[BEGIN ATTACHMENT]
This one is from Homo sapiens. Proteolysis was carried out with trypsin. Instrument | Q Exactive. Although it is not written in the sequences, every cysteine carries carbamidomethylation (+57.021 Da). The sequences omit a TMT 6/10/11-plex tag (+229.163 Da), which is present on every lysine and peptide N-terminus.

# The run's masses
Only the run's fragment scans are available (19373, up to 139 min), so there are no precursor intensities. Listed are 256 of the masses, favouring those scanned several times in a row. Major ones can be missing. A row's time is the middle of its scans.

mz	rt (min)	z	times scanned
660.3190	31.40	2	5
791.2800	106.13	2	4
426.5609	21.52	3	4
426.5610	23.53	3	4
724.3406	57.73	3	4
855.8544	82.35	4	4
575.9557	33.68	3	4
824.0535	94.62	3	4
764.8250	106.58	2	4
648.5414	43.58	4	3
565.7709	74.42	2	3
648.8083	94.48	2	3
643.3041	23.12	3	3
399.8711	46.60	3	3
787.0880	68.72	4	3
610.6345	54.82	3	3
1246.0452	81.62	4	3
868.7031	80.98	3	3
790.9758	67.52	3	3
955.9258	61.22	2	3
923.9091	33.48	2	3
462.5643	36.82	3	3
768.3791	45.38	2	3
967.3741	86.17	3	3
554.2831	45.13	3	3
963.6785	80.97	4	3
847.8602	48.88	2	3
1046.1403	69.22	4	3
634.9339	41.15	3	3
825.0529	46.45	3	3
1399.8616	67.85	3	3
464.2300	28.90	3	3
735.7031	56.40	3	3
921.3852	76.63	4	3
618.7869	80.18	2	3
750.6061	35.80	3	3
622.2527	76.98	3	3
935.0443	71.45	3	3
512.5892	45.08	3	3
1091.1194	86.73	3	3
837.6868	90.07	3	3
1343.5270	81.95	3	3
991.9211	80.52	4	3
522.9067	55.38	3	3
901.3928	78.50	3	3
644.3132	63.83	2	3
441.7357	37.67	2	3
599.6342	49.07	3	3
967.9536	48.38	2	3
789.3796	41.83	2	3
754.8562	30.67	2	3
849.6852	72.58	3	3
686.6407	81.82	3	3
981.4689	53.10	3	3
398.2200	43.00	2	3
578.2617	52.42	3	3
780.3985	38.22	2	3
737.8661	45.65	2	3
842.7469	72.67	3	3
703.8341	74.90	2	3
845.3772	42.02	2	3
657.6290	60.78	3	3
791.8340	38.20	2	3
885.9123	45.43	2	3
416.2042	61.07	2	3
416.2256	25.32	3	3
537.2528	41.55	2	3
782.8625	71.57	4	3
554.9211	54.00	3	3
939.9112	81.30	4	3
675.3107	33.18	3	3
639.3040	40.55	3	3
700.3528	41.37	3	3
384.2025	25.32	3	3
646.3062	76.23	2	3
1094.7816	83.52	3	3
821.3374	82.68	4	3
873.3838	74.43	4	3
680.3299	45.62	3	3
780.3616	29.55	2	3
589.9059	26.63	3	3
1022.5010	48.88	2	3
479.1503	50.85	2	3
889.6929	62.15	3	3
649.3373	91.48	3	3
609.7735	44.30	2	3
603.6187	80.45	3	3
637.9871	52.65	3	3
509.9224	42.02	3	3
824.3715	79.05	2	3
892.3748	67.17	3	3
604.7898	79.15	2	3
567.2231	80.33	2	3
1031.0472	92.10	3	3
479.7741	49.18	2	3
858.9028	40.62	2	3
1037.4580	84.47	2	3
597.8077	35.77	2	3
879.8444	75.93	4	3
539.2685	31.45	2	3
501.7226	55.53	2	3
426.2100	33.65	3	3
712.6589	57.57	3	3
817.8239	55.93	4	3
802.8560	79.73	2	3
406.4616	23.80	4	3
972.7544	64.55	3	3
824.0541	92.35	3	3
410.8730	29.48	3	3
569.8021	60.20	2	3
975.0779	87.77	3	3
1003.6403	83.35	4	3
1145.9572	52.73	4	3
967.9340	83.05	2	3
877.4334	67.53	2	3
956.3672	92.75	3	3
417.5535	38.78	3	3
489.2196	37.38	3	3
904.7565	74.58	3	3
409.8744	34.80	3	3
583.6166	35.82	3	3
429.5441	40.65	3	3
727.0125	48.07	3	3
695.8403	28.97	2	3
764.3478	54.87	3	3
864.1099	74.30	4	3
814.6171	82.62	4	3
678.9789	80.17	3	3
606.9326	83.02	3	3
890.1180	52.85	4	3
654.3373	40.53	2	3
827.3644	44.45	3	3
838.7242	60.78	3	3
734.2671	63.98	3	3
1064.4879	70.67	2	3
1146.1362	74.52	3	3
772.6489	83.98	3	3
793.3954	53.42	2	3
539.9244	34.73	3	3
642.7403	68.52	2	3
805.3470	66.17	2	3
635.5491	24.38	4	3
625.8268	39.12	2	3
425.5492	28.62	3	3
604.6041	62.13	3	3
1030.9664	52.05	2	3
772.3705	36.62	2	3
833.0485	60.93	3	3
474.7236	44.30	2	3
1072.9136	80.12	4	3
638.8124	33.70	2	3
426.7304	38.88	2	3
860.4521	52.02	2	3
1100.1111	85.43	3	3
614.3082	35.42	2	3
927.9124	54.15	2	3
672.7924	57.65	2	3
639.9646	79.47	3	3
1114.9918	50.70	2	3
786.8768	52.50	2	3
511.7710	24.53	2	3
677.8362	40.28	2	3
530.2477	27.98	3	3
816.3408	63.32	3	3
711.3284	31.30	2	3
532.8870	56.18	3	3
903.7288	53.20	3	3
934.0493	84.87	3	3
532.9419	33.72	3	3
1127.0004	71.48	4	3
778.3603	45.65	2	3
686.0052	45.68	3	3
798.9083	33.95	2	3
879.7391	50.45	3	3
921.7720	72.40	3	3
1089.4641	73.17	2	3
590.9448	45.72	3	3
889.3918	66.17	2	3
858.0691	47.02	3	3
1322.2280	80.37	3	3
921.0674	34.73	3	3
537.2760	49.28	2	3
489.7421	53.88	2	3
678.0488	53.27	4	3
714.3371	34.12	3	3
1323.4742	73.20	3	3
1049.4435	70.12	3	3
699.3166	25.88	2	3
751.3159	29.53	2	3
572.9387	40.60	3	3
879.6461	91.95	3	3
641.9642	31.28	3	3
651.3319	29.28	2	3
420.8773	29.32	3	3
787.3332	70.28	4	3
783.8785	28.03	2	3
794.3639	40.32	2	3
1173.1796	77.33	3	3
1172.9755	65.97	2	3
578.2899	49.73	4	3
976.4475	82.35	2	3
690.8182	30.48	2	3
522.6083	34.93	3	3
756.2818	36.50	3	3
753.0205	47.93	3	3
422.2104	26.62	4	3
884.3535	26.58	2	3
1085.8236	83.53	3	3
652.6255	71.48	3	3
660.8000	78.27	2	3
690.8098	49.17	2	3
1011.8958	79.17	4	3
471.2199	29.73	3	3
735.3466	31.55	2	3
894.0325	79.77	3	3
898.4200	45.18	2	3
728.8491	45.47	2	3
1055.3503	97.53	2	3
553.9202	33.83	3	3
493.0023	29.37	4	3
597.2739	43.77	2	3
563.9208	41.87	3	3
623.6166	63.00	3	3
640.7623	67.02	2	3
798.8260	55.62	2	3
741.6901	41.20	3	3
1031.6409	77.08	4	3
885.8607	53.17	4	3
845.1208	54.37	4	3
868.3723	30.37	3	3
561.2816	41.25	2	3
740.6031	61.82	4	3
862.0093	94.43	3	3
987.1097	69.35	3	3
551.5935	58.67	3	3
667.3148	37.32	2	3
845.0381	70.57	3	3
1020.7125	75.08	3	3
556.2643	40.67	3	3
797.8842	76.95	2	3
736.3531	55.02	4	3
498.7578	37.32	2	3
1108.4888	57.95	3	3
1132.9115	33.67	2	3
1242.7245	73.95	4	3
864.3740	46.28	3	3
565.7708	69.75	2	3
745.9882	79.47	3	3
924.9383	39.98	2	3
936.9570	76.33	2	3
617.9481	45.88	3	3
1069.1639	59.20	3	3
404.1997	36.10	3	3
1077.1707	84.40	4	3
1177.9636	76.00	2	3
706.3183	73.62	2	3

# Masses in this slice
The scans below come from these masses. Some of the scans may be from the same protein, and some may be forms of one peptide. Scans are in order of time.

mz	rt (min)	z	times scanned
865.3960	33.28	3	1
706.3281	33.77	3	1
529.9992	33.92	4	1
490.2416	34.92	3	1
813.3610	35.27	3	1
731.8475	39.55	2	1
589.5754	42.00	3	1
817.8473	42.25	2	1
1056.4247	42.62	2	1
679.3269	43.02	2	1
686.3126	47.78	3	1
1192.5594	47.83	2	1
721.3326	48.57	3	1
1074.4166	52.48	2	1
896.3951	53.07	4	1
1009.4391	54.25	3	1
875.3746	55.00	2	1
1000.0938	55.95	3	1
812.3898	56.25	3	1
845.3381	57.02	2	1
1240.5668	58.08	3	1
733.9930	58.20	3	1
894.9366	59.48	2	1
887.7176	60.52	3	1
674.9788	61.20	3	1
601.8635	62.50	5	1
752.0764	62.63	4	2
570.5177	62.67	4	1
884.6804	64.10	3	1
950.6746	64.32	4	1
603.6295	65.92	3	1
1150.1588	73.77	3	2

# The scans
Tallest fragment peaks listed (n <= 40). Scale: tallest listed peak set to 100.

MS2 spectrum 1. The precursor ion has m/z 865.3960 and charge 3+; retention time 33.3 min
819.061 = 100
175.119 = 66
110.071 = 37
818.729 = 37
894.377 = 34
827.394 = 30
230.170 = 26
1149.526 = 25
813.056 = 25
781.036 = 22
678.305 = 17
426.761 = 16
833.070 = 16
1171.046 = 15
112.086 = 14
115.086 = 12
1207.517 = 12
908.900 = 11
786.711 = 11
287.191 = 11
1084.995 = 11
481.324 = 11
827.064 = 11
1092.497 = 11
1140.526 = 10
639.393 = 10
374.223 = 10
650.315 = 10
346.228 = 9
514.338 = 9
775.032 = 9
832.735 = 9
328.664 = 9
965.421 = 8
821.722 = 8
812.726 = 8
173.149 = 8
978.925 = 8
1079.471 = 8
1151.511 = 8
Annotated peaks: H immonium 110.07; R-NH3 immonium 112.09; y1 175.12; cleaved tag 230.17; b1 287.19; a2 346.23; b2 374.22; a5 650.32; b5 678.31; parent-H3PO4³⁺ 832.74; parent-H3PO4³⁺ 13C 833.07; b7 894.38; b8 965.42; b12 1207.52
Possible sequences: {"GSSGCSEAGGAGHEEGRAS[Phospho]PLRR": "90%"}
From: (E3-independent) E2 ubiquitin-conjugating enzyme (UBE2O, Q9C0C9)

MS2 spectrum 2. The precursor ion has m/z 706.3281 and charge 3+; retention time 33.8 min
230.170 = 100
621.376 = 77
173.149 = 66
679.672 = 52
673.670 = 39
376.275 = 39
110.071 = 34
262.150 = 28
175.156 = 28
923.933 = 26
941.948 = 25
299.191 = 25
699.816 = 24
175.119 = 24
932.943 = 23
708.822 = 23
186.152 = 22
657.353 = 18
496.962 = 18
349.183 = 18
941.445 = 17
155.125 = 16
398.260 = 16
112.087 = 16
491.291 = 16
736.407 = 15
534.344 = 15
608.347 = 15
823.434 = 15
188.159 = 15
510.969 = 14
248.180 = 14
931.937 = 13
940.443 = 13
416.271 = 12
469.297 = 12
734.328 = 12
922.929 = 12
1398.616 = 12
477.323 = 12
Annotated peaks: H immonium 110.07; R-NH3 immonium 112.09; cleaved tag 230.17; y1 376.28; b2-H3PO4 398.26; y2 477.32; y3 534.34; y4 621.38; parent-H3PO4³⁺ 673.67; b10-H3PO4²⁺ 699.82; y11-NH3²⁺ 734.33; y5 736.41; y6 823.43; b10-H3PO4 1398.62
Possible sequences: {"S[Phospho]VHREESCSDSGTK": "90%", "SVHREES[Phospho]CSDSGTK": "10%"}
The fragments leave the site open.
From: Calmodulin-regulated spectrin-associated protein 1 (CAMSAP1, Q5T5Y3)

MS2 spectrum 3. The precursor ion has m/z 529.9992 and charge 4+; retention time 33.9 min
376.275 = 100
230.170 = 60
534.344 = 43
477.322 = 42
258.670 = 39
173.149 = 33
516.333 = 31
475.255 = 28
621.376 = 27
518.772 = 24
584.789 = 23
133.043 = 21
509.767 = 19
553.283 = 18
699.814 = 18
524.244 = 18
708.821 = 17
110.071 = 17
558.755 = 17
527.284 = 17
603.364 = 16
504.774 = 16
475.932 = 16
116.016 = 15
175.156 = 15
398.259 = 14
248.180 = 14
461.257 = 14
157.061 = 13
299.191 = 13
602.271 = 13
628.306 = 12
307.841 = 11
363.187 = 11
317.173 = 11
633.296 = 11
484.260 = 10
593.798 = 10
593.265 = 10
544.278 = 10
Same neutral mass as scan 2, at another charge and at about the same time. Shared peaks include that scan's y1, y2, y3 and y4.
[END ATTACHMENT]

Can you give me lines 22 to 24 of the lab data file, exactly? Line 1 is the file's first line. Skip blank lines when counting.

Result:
868.7031	80.98	3	3
790.9758	67.52	3	3
955.9258	61.22	2	3